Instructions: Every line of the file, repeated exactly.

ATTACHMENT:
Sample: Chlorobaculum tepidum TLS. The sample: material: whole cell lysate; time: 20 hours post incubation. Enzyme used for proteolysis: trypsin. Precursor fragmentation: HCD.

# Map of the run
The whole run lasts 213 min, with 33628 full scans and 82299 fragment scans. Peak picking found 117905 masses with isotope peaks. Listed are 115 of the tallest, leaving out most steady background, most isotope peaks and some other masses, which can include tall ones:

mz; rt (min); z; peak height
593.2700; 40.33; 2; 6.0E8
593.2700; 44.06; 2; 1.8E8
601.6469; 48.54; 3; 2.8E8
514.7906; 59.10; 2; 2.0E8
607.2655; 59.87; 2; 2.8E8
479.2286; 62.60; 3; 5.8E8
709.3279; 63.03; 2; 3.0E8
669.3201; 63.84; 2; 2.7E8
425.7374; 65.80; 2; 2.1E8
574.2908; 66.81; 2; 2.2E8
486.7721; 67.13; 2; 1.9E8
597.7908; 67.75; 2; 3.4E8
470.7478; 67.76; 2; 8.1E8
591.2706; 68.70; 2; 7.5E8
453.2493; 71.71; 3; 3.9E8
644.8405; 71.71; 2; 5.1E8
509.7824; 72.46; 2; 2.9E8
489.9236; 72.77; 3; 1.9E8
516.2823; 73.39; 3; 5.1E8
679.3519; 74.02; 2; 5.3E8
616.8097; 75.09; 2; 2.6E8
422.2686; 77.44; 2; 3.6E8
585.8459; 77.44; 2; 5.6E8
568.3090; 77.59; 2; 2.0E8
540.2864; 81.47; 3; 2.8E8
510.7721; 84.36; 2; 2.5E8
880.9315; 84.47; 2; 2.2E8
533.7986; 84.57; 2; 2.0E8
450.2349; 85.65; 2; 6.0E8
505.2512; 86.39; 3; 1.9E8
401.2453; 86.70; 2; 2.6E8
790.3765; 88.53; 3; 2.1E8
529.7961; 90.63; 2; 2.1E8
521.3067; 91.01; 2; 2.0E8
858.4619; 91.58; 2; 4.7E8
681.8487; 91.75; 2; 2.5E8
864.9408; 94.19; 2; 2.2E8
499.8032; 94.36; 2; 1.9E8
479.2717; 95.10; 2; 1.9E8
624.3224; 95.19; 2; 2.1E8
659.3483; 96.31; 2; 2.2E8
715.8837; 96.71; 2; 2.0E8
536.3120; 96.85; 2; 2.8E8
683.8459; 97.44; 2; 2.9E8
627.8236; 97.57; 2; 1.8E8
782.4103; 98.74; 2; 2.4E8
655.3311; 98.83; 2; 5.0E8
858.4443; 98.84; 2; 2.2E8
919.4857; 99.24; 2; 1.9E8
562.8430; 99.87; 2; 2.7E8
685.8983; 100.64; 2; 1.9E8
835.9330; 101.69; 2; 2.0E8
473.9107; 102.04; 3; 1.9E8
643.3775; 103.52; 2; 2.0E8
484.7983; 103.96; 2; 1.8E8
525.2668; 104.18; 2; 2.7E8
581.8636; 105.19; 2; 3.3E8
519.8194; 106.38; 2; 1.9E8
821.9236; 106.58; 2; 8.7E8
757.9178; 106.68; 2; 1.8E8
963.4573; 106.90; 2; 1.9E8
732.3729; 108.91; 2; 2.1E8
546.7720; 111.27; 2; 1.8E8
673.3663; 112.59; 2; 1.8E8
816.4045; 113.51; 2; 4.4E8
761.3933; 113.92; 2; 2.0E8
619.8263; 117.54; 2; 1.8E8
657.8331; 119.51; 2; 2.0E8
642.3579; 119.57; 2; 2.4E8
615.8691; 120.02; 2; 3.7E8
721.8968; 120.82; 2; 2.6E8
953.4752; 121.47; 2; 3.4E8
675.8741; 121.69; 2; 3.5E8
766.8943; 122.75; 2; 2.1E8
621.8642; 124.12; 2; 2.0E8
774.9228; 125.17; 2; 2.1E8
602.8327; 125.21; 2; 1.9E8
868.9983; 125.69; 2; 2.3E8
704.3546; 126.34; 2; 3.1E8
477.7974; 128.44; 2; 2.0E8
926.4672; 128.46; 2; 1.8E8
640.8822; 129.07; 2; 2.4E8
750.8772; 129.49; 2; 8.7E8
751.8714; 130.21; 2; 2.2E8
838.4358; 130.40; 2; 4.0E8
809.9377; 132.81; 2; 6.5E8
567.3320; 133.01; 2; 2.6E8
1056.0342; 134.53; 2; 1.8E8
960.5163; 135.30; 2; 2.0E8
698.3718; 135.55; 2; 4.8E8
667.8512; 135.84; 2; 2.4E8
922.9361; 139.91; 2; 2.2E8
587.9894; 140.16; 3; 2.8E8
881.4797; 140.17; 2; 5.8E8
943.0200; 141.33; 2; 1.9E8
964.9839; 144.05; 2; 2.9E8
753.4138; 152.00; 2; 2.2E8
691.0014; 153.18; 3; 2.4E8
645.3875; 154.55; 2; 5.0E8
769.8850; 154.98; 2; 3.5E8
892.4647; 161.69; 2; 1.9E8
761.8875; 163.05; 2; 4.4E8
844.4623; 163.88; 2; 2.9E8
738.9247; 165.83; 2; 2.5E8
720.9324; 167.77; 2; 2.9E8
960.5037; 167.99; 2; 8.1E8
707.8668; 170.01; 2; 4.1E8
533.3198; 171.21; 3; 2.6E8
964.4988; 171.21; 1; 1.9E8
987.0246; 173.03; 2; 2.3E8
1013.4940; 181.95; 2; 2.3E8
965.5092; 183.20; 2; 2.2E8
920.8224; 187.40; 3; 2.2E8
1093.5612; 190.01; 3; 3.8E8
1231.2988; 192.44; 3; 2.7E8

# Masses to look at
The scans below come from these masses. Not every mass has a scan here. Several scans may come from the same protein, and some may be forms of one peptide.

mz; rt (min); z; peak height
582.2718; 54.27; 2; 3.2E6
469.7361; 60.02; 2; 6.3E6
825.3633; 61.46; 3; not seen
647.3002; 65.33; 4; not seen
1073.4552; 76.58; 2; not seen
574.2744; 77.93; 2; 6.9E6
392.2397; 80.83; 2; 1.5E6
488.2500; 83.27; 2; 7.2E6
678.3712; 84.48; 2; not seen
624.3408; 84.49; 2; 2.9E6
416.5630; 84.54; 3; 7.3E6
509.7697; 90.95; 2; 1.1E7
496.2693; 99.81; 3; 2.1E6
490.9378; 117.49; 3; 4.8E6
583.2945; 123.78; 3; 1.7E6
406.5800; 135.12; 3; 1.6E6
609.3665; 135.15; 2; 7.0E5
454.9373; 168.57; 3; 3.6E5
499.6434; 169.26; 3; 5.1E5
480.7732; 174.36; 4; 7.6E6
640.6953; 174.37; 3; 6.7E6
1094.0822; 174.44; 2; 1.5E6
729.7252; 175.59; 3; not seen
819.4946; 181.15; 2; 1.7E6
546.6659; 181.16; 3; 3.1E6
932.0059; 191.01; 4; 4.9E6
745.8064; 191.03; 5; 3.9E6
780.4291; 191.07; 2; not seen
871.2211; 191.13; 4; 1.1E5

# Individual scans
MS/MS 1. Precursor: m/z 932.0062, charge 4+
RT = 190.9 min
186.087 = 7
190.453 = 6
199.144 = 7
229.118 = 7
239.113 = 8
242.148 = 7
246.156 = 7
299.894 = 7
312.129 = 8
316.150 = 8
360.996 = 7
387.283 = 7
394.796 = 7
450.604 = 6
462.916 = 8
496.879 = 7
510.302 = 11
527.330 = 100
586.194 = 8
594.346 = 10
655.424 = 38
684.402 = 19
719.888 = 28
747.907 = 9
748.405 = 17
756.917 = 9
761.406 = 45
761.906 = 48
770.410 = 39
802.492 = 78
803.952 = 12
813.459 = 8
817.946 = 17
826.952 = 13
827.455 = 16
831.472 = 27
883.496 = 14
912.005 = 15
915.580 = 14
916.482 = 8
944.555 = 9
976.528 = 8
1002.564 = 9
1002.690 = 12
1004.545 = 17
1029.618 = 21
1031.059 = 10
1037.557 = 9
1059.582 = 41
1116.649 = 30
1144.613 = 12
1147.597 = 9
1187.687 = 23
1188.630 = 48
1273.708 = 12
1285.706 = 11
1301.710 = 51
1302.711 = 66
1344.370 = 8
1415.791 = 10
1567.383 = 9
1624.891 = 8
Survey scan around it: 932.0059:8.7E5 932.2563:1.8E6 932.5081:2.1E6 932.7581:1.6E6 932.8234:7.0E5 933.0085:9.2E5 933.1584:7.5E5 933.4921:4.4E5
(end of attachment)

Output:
Sample: Chlorobaculum tepidum TLS. The sample: material: whole cell lysate; time: 20 hours post incubation. Enzyme used for proteolysis: trypsin. Precursor fragmentation: HCD.

# Map of the run
The whole run lasts 213 min, with 33628 full scans and 82299 fragment scans. Peak picking found 117905 masses with isotope peaks. Listed are 115 of the tallest, leaving out most steady background, most isotope peaks and some other masses, which can include tall ones:

mz; rt (min); z; peak height
593.2700; 40.33; 2; 6.0E8
593.2700; 44.06; 2; 1.8E8
601.6469; 48.54; 3; 2.8E8
514.7906; 59.10; 2; 2.0E8
607.2655; 59.87; 2; 2.8E8
479.2286; 62.60; 3; 5.8E8
709.3279; 63.03; 2; 3.0E8
669.3201; 63.84; 2; 2.7E8
425.7374; 65.80; 2; 2.1E8
574.2908; 66.81; 2; 2.2E8
486.7721; 67.13; 2; 1.9E8
597.7908; 67.75; 2; 3.4E8
470.7478; 67.76; 2; 8.1E8
591.2706; 68.70; 2; 7.5E8
453.2493; 71.71; 3; 3.9E8
644.8405; 71.71; 2; 5.1E8
509.7824; 72.46; 2; 2.9E8
489.9236; 72.77; 3; 1.9E8
516.2823; 73.39; 3; 5.1E8
679.3519; 74.02; 2; 5.3E8
616.8097; 75.09; 2; 2.6E8
422.2686; 77.44; 2; 3.6E8
585.8459; 77.44; 2; 5.6E8
568.3090; 77.59; 2; 2.0E8
540.2864; 81.47; 3; 2.8E8
510.7721; 84.36; 2; 2.5E8
880.9315; 84.47; 2; 2.2E8
533.7986; 84.57; 2; 2.0E8
450.2349; 85.65; 2; 6.0E8
505.2512; 86.39; 3; 1.9E8
401.2453; 86.70; 2; 2.6E8
790.3765; 88.53; 3; 2.1E8
529.7961; 90.63; 2; 2.1E8
521.3067; 91.01; 2; 2.0E8
858.4619; 91.58; 2; 4.7E8
681.8487; 91.75; 2; 2.5E8
864.9408; 94.19; 2; 2.2E8
499.8032; 94.36; 2; 1.9E8
479.2717; 95.10; 2; 1.9E8
624.3224; 95.19; 2; 2.1E8
659.3483; 96.31; 2; 2.2E8
715.8837; 96.71; 2; 2.0E8
536.3120; 96.85; 2; 2.8E8
683.8459; 97.44; 2; 2.9E8
627.8236; 97.57; 2; 1.8E8
782.4103; 98.74; 2; 2.4E8
655.3311; 98.83; 2; 5.0E8
858.4443; 98.84; 2; 2.2E8
919.4857; 99.24; 2; 1.9E8
562.8430; 99.87; 2; 2.7E8
685.8983; 100.64; 2; 1.9E8
835.9330; 101.69; 2; 2.0E8
473.9107; 102.04; 3; 1.9E8
643.3775; 103.52; 2; 2.0E8
484.7983; 103.96; 2; 1.8E8
525.2668; 104.18; 2; 2.7E8
581.8636; 105.19; 2; 3.3E8
519.8194; 106.38; 2; 1.9E8
821.9236; 106.58; 2; 8.7E8
757.9178; 106.68; 2; 1.8E8
963.4573; 106.90; 2; 1.9E8
732.3729; 108.91; 2; 2.1E8
546.7720; 111.27; 2; 1.8E8
673.3663; 112.59; 2; 1.8E8
816.4045; 113.51; 2; 4.4E8
761.3933; 113.92; 2; 2.0E8
619.8263; 117.54; 2; 1.8E8
657.8331; 119.51; 2; 2.0E8
642.3579; 119.57; 2; 2.4E8
615.8691; 120.02; 2; 3.7E8
721.8968; 120.82; 2; 2.6E8
953.4752; 121.47; 2; 3.4E8
675.8741; 121.69; 2; 3.5E8
766.8943; 122.75; 2; 2.1E8
621.8642; 124.12; 2; 2.0E8
774.9228; 125.17; 2; 2.1E8
602.8327; 125.21; 2; 1.9E8
868.9983; 125.69; 2; 2.3E8
704.3546; 126.34; 2; 3.1E8
477.7974; 128.44; 2; 2.0E8
926.4672; 128.46; 2; 1.8E8
640.8822; 129.07; 2; 2.4E8
750.8772; 129.49; 2; 8.7E8
751.8714; 130.21; 2; 2.2E8
838.4358; 130.40; 2; 4.0E8
809.9377; 132.81; 2; 6.5E8
567.3320; 133.01; 2; 2.6E8
1056.0342; 134.53; 2; 1.8E8
960.5163; 135.30; 2; 2.0E8
698.3718; 135.55; 2; 4.8E8
667.8512; 135.84; 2; 2.4E8
922.9361; 139.91; 2; 2.2E8
587.9894; 140.16; 3; 2.8E8
881.4797; 140.17; 2; 5.8E8
943.0200; 141.33; 2; 1.9E8
964.9839; 144.05; 2; 2.9E8
753.4138; 152.00; 2; 2.2E8
691.0014; 153.18; 3; 2.4E8
645.3875; 154.55; 2; 5.0E8
769.8850; 154.98; 2; 3.5E8
892.4647; 161.69; 2; 1.9E8
761.8875; 163.05; 2; 4.4E8
844.4623; 163.88; 2; 2.9E8
738.9247; 165.83; 2; 2.5E8
720.9324; 167.77; 2; 2.9E8
960.5037; 167.99; 2; 8.1E8
707.8668; 170.01; 2; 4.1E8
533.3198; 171.21; 3; 2.6E8
964.4988; 171.21; 1; 1.9E8
987.0246; 173.03; 2; 2.3E8
1013.4940; 181.95; 2; 2.3E8
965.5092; 183.20; 2; 2.2E8
920.8224; 187.40; 3; 2.2E8
1093.5612; 190.01; 3; 3.8E8
1231.2988; 192.44; 3; 2.7E8

# Masses to look at
The scans below come from these masses. Not every mass has a scan here. Several scans may come from the same protein, and some may be forms of one peptide.

mz; rt (min); z; peak height
582.2718; 54.27; 2; 3.2E6
469.7361; 60.02; 2; 6.3E6
825.3633; 61.46; 3; not seen
647.3002; 65.33; 4; not seen
1073.4552; 76.58; 2; not seen
574.2744; 77.93; 2; 6.9E6
392.2397; 80.83; 2; 1.5E6
488.2500; 83.27; 2; 7.2E6
678.3712; 84.48; 2; not seen
624.3408; 84.49; 2; 2.9E6
416.5630; 84.54; 3; 7.3E6
509.7697; 90.95; 2; 1.1E7
496.2693; 99.81; 3; 2.1E6
490.9378; 117.49; 3; 4.8E6
583.2945; 123.78; 3; 1.7E6
406.5800; 135.12; 3; 1.6E6
609.3665; 135.15; 2; 7.0E5
454.9373; 168.57; 3; 3.6E5
499.6434; 169.26; 3; 5.1E5
480.7732; 174.36; 4; 7.6E6
640.6953; 174.37; 3; 6.7E6
1094.0822; 174.44; 2; 1.5E6
729.7252; 175.59; 3; not seen
819.4946; 181.15; 2; 1.7E6
546.6659; 181.16; 3; 3.1E6
932.0059; 191.01; 4; 4.9E6
745.8064; 191.03; 5; 3.9E6
780.4291; 191.07; 2; not seen
871.2211; 191.13; 4; 1.1E5

# Individual scans
MS/MS 1. Precursor: m/z 932.0062, charge 4+
RT = 190.9 min
186.087 = 7
190.453 = 6
199.144 = 7
229.118 = 7
239.113 = 8
242.148 = 7
246.156 = 7
299.894 = 7
312.129 = 8
316.150 = 8
360.996 = 7
387.283 = 7
394.796 = 7
450.604 = 6
462.916 = 8
496.879 = 7
510.302 = 11
527.330 = 100
586.194 = 8
594.346 = 10
655.424 = 38
684.402 = 19
719.888 = 28
747.907 = 9
748.405 = 17
756.917 = 9
761.406 = 45
761.906 = 48
770.410 = 39
802.492 = 78
803.952 = 12
813.459 = 8
817.946 = 17
826.952 = 13
827.455 = 16
831.472 = 27
883.496 = 14
912.005 = 15
915.580 = 14
916.482 = 8
944.555 = 9
976.528 = 8
1002.564 = 9
1002.690 = 12
1004.545 = 17
1029.618 = 21
1031.059 = 10
1037.557 = 9
1059.582 = 41
1116.649 = 30
1144.613 = 12
1147.597 = 9
1187.687 = 23
1188.630 = 48
1273.708 = 12
1285.706 = 11
1301.710 = 51
1302.711 = 66
1344.370 = 8
1415.791 = 10
1567.383 = 9
1624.891 = 8
Survey scan around it: 932.0059:8.7E5 932.2563:1.8E6 932.5081:2.1E6 932.7581:1.6E6 932.8234:7.0E5 933.0085:9.2E5 933.1584:7.5E5 933.4921:4.4E5